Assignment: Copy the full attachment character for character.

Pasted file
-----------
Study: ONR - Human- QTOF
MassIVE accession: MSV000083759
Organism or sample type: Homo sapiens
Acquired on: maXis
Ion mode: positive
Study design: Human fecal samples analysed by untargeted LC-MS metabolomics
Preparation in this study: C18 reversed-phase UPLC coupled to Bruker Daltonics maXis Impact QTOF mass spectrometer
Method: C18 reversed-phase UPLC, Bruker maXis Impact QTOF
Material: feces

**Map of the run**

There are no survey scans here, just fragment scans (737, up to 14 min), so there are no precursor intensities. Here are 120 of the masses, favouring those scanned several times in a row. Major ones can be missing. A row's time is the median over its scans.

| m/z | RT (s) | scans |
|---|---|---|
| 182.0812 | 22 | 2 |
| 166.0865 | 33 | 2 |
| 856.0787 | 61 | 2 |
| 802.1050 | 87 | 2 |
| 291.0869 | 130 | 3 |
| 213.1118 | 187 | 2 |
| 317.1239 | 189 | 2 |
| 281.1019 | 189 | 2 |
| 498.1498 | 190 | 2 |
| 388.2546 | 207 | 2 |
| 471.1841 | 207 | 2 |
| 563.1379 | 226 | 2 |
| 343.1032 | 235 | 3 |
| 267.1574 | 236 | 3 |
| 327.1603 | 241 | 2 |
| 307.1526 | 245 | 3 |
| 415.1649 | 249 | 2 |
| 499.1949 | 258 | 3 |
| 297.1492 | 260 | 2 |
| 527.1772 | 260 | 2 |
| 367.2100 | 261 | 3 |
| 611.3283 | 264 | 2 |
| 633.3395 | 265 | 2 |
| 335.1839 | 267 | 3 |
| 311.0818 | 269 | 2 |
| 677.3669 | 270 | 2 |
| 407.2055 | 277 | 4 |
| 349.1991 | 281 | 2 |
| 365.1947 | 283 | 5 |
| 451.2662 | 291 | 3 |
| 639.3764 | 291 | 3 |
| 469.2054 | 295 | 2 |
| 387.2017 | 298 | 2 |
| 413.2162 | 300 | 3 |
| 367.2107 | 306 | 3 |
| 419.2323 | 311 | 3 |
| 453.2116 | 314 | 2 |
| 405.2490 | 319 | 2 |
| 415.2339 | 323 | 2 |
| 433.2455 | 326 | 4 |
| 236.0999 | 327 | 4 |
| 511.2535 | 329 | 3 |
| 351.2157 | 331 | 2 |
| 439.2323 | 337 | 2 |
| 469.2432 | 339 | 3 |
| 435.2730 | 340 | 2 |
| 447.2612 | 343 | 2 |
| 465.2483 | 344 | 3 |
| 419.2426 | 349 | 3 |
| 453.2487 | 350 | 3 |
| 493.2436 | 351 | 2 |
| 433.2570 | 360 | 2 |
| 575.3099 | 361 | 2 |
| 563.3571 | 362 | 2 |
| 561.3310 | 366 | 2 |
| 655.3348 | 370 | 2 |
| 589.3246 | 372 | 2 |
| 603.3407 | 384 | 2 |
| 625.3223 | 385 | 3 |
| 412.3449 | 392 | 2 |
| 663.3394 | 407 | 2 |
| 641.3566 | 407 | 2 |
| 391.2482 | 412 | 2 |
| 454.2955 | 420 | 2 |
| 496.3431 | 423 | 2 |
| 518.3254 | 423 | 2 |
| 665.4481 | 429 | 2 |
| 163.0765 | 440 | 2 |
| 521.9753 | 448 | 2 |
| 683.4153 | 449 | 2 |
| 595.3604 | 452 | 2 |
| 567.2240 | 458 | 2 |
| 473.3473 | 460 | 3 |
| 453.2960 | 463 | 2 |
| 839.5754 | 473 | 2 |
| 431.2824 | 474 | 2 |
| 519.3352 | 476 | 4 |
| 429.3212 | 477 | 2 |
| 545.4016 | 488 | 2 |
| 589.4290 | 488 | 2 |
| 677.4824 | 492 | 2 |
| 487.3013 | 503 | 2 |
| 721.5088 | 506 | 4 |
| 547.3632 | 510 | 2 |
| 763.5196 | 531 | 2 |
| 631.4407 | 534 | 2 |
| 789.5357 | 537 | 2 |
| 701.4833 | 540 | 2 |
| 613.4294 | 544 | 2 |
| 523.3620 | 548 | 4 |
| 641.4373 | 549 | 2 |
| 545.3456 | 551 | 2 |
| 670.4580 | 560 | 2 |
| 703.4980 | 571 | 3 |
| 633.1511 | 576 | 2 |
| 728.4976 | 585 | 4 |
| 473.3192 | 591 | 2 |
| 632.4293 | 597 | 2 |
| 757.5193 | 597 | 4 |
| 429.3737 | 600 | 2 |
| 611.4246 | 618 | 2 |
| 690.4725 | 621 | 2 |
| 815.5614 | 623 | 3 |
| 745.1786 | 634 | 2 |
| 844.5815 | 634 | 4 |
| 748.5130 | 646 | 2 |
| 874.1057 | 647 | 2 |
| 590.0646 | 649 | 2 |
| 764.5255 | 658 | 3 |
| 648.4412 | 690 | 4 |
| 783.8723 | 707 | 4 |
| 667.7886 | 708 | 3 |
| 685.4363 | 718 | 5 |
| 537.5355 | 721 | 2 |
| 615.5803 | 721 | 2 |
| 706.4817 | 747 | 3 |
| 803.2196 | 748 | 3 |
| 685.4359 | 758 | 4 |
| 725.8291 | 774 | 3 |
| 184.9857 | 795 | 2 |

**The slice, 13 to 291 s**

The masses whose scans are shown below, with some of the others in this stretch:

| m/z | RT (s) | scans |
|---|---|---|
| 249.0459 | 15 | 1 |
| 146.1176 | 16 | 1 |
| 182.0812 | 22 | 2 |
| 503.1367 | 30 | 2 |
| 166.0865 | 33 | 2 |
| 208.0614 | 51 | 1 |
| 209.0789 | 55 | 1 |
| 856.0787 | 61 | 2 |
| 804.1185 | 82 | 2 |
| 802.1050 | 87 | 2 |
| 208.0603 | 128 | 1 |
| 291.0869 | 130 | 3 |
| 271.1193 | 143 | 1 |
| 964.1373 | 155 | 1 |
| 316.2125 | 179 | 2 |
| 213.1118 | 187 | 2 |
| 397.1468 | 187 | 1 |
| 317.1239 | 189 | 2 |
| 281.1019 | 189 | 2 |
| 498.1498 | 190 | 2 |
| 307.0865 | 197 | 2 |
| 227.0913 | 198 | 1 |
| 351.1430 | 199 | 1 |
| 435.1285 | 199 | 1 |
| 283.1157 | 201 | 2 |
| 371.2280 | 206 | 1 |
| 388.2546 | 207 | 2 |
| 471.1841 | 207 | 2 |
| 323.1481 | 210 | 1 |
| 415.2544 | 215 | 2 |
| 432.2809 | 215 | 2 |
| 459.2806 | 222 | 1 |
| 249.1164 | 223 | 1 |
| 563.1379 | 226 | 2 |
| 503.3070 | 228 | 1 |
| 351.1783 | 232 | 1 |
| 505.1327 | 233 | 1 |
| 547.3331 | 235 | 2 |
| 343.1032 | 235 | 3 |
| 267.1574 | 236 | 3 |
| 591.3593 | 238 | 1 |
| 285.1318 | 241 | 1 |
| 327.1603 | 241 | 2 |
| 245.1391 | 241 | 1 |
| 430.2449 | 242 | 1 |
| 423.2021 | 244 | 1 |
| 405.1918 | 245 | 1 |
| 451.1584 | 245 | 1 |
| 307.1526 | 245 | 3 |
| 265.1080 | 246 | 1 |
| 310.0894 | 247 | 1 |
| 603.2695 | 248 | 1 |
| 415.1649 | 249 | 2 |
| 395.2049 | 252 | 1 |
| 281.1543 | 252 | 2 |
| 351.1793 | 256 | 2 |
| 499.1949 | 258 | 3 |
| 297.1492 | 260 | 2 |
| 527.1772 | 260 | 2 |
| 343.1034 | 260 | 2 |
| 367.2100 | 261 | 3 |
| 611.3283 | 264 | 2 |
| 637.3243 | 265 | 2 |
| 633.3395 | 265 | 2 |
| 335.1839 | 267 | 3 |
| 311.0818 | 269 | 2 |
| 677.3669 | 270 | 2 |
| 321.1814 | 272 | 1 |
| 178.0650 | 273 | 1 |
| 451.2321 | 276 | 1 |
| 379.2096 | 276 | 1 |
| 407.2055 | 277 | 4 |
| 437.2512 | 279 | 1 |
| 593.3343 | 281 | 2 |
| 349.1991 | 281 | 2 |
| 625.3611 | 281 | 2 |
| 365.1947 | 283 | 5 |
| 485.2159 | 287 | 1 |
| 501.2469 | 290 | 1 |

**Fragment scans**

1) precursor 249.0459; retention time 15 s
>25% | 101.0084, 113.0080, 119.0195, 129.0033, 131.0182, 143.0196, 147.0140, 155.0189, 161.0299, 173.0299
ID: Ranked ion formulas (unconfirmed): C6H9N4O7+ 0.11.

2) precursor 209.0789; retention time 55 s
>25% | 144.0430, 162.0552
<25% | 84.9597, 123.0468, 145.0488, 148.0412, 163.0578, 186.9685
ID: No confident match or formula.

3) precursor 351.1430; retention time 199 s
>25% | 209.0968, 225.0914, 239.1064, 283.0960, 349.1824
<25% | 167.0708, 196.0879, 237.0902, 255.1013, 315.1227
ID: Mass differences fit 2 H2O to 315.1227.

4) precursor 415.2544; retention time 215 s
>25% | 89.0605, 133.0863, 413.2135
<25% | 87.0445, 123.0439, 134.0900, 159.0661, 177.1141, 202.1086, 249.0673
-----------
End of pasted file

Study: ONR - Human- QTOF
MassIVE accession: MSV000083759
Organism or sample type: Homo sapiens
Acquired on: maXis
Ion mode: positive
Study design: Human fecal samples analysed by untargeted LC-MS metabolomics
Preparation in this study: C18 reversed-phase UPLC coupled to Bruker Daltonics maXis Impact QTOF mass spectrometer
Method: C18 reversed-phase UPLC, Bruker maXis Impact QTOF
Material: feces

**Map of the run**

There are no survey scans here, just fragment scans (737, up to 14 min), so there are no precursor intensities. Here are 120 of the masses, favouring those scanned several times in a row. Major ones can be missing. A row's time is the median over its scans.

| m/z | RT (s) | scans |
|---|---|---|
| 182.0812 | 22 | 2 |
| 166.0865 | 33 | 2 |
| 856.0787 | 61 | 2 |
| 802.1050 | 87 | 2 |
| 291.0869 | 130 | 3 |
| 213.1118 | 187 | 2 |
| 317.1239 | 189 | 2 |
| 281.1019 | 189 | 2 |
| 498.1498 | 190 | 2 |
| 388.2546 | 207 | 2 |
| 471.1841 | 207 | 2 |
| 563.1379 | 226 | 2 |
| 343.1032 | 235 | 3 |
| 267.1574 | 236 | 3 |
| 327.1603 | 241 | 2 |
| 307.1526 | 245 | 3 |
| 415.1649 | 249 | 2 |
| 499.1949 | 258 | 3 |
| 297.1492 | 260 | 2 |
| 527.1772 | 260 | 2 |
| 367.2100 | 261 | 3 |
| 611.3283 | 264 | 2 |
| 633.3395 | 265 | 2 |
| 335.1839 | 267 | 3 |
| 311.0818 | 269 | 2 |
| 677.3669 | 270 | 2 |
| 407.2055 | 277 | 4 |
| 349.1991 | 281 | 2 |
| 365.1947 | 283 | 5 |
| 451.2662 | 291 | 3 |
| 639.3764 | 291 | 3 |
| 469.2054 | 295 | 2 |
| 387.2017 | 298 | 2 |
| 413.2162 | 300 | 3 |
| 367.2107 | 306 | 3 |
| 419.2323 | 311 | 3 |
| 453.2116 | 314 | 2 |
| 405.2490 | 319 | 2 |
| 415.2339 | 323 | 2 |
| 433.2455 | 326 | 4 |
| 236.0999 | 327 | 4 |
| 511.2535 | 329 | 3 |
| 351.2157 | 331 | 2 |
| 439.2323 | 337 | 2 |
| 469.2432 | 339 | 3 |
| 435.2730 | 340 | 2 |
| 447.2612 | 343 | 2 |
| 465.2483 | 344 | 3 |
| 419.2426 | 349 | 3 |
| 453.2487 | 350 | 3 |
| 493.2436 | 351 | 2 |
| 433.2570 | 360 | 2 |
| 575.3099 | 361 | 2 |
| 563.3571 | 362 | 2 |
| 561.3310 | 366 | 2 |
| 655.3348 | 370 | 2 |
| 589.3246 | 372 | 2 |
| 603.3407 | 384 | 2 |
| 625.3223 | 385 | 3 |
| 412.3449 | 392 | 2 |
| 663.3394 | 407 | 2 |
| 641.3566 | 407 | 2 |
| 391.2482 | 412 | 2 |
| 454.2955 | 420 | 2 |
| 496.3431 | 423 | 2 |
| 518.3254 | 423 | 2 |
| 665.4481 | 429 | 2 |
| 163.0765 | 440 | 2 |
| 521.9753 | 448 | 2 |
| 683.4153 | 449 | 2 |
| 595.3604 | 452 | 2 |
| 567.2240 | 458 | 2 |
| 473.3473 | 460 | 3 |
| 453.2960 | 463 | 2 |
| 839.5754 | 473 | 2 |
| 431.2824 | 474 | 2 |
| 519.3352 | 476 | 4 |
| 429.3212 | 477 | 2 |
| 545.4016 | 488 | 2 |
| 589.4290 | 488 | 2 |
| 677.4824 | 492 | 2 |
| 487.3013 | 503 | 2 |
| 721.5088 | 506 | 4 |
| 547.3632 | 510 | 2 |
| 763.5196 | 531 | 2 |
| 631.4407 | 534 | 2 |
| 789.5357 | 537 | 2 |
| 701.4833 | 540 | 2 |
| 613.4294 | 544 | 2 |
| 523.3620 | 548 | 4 |
| 641.4373 | 549 | 2 |
| 545.3456 | 551 | 2 |
| 670.4580 | 560 | 2 |
| 703.4980 | 571 | 3 |
| 633.1511 | 576 | 2 |
| 728.4976 | 585 | 4 |
| 473.3192 | 591 | 2 |
| 632.4293 | 597 | 2 |
| 757.5193 | 597 | 4 |
| 429.3737 | 600 | 2 |
| 611.4246 | 618 | 2 |
| 690.4725 | 621 | 2 |
| 815.5614 | 623 | 3 |
| 745.1786 | 634 | 2 |
| 844.5815 | 634 | 4 |
| 748.5130 | 646 | 2 |
| 874.1057 | 647 | 2 |
| 590.0646 | 649 | 2 |
| 764.5255 | 658 | 3 |
| 648.4412 | 690 | 4 |
| 783.8723 | 707 | 4 |
| 667.7886 | 708 | 3 |
| 685.4363 | 718 | 5 |
| 537.5355 | 721 | 2 |
| 615.5803 | 721 | 2 |
| 706.4817 | 747 | 3 |
| 803.2196 | 748 | 3 |
| 685.4359 | 758 | 4 |
| 725.8291 | 774 | 3 |
| 184.9857 | 795 | 2 |

**The slice, 13 to 291 s**

The masses whose scans are shown below, with some of the others in this stretch:

| m/z | RT (s) | scans |
|---|---|---|
| 249.0459 | 15 | 1 |
| 146.1176 | 16 | 1 |
| 182.0812 | 22 | 2 |
| 503.1367 | 30 | 2 |
| 166.0865 | 33 | 2 |
| 208.0614 | 51 | 1 |
| 209.0789 | 55 | 1 |
| 856.0787 | 61 | 2 |
| 804.1185 | 82 | 2 |
| 802.1050 | 87 | 2 |
| 208.0603 | 128 | 1 |
| 291.0869 | 130 | 3 |
| 271.1193 | 143 | 1 |
| 964.1373 | 155 | 1 |
| 316.2125 | 179 | 2 |
| 213.1118 | 187 | 2 |
| 397.1468 | 187 | 1 |
| 317.1239 | 189 | 2 |
| 281.1019 | 189 | 2 |
| 498.1498 | 190 | 2 |
| 307.0865 | 197 | 2 |
| 227.0913 | 198 | 1 |
| 351.1430 | 199 | 1 |
| 435.1285 | 199 | 1 |
| 283.1157 | 201 | 2 |
| 371.2280 | 206 | 1 |
| 388.2546 | 207 | 2 |
| 471.1841 | 207 | 2 |
| 323.1481 | 210 | 1 |
| 415.2544 | 215 | 2 |
| 432.2809 | 215 | 2 |
| 459.2806 | 222 | 1 |
| 249.1164 | 223 | 1 |
| 563.1379 | 226 | 2 |
| 503.3070 | 228 | 1 |
| 351.1783 | 232 | 1 |
| 505.1327 | 233 | 1 |
| 547.3331 | 235 | 2 |
| 343.1032 | 235 | 3 |
| 267.1574 | 236 | 3 |
| 591.3593 | 238 | 1 |
| 285.1318 | 241 | 1 |
| 327.1603 | 241 | 2 |
| 245.1391 | 241 | 1 |
| 430.2449 | 242 | 1 |
| 423.2021 | 244 | 1 |
| 405.1918 | 245 | 1 |
| 451.1584 | 245 | 1 |
| 307.1526 | 245 | 3 |
| 265.1080 | 246 | 1 |
| 310.0894 | 247 | 1 |
| 603.2695 | 248 | 1 |
| 415.1649 | 249 | 2 |
| 395.2049 | 252 | 1 |
| 281.1543 | 252 | 2 |
| 351.1793 | 256 | 2 |
| 499.1949 | 258 | 3 |
| 297.1492 | 260 | 2 |
| 527.1772 | 260 | 2 |
| 343.1034 | 260 | 2 |
| 367.2100 | 261 | 3 |
| 611.3283 | 264 | 2 |
| 637.3243 | 265 | 2 |
| 633.3395 | 265 | 2 |
| 335.1839 | 267 | 3 |
| 311.0818 | 269 | 2 |
| 677.3669 | 270 | 2 |
| 321.1814 | 272 | 1 |
| 178.0650 | 273 | 1 |
| 451.2321 | 276 | 1 |
| 379.2096 | 276 | 1 |
| 407.2055 | 277 | 4 |
| 437.2512 | 279 | 1 |
| 593.3343 | 281 | 2 |
| 349.1991 | 281 | 2 |
| 625.3611 | 281 | 2 |
| 365.1947 | 283 | 5 |
| 485.2159 | 287 | 1 |
| 501.2469 | 290 | 1 |

**Fragment scans**

1) precursor 249.0459; retention time 15 s
>25% | 101.0084, 113.0080, 119.0195, 129.0033, 131.0182, 143.0196, 147.0140, 155.0189, 161.0299, 173.0299
ID: Ranked ion formulas (unconfirmed): C6H9N4O7+ 0.11.

2) precursor 209.0789; retention time 55 s
>25% | 144.0430, 162.0552
<25% | 84.9597, 123.0468, 145.0488, 148.0412, 163.0578, 186.9685
ID: No confident match or formula.

3) precursor 351.1430; retention time 199 s
>25% | 209.0968, 225.0914, 239.1064, 283.0960, 349.1824
<25% | 167.0708, 196.0879, 237.0902, 255.1013, 315.1227
ID: Mass differences fit 2 H2O to 315.1227.

4) precursor 415.2544; retention time 215 s
>25% | 89.0605, 133.0863, 413.2135
<25% | 87.0445, 123.0439, 134.0900, 159.0661, 177.1141, 202.1086, 249.0673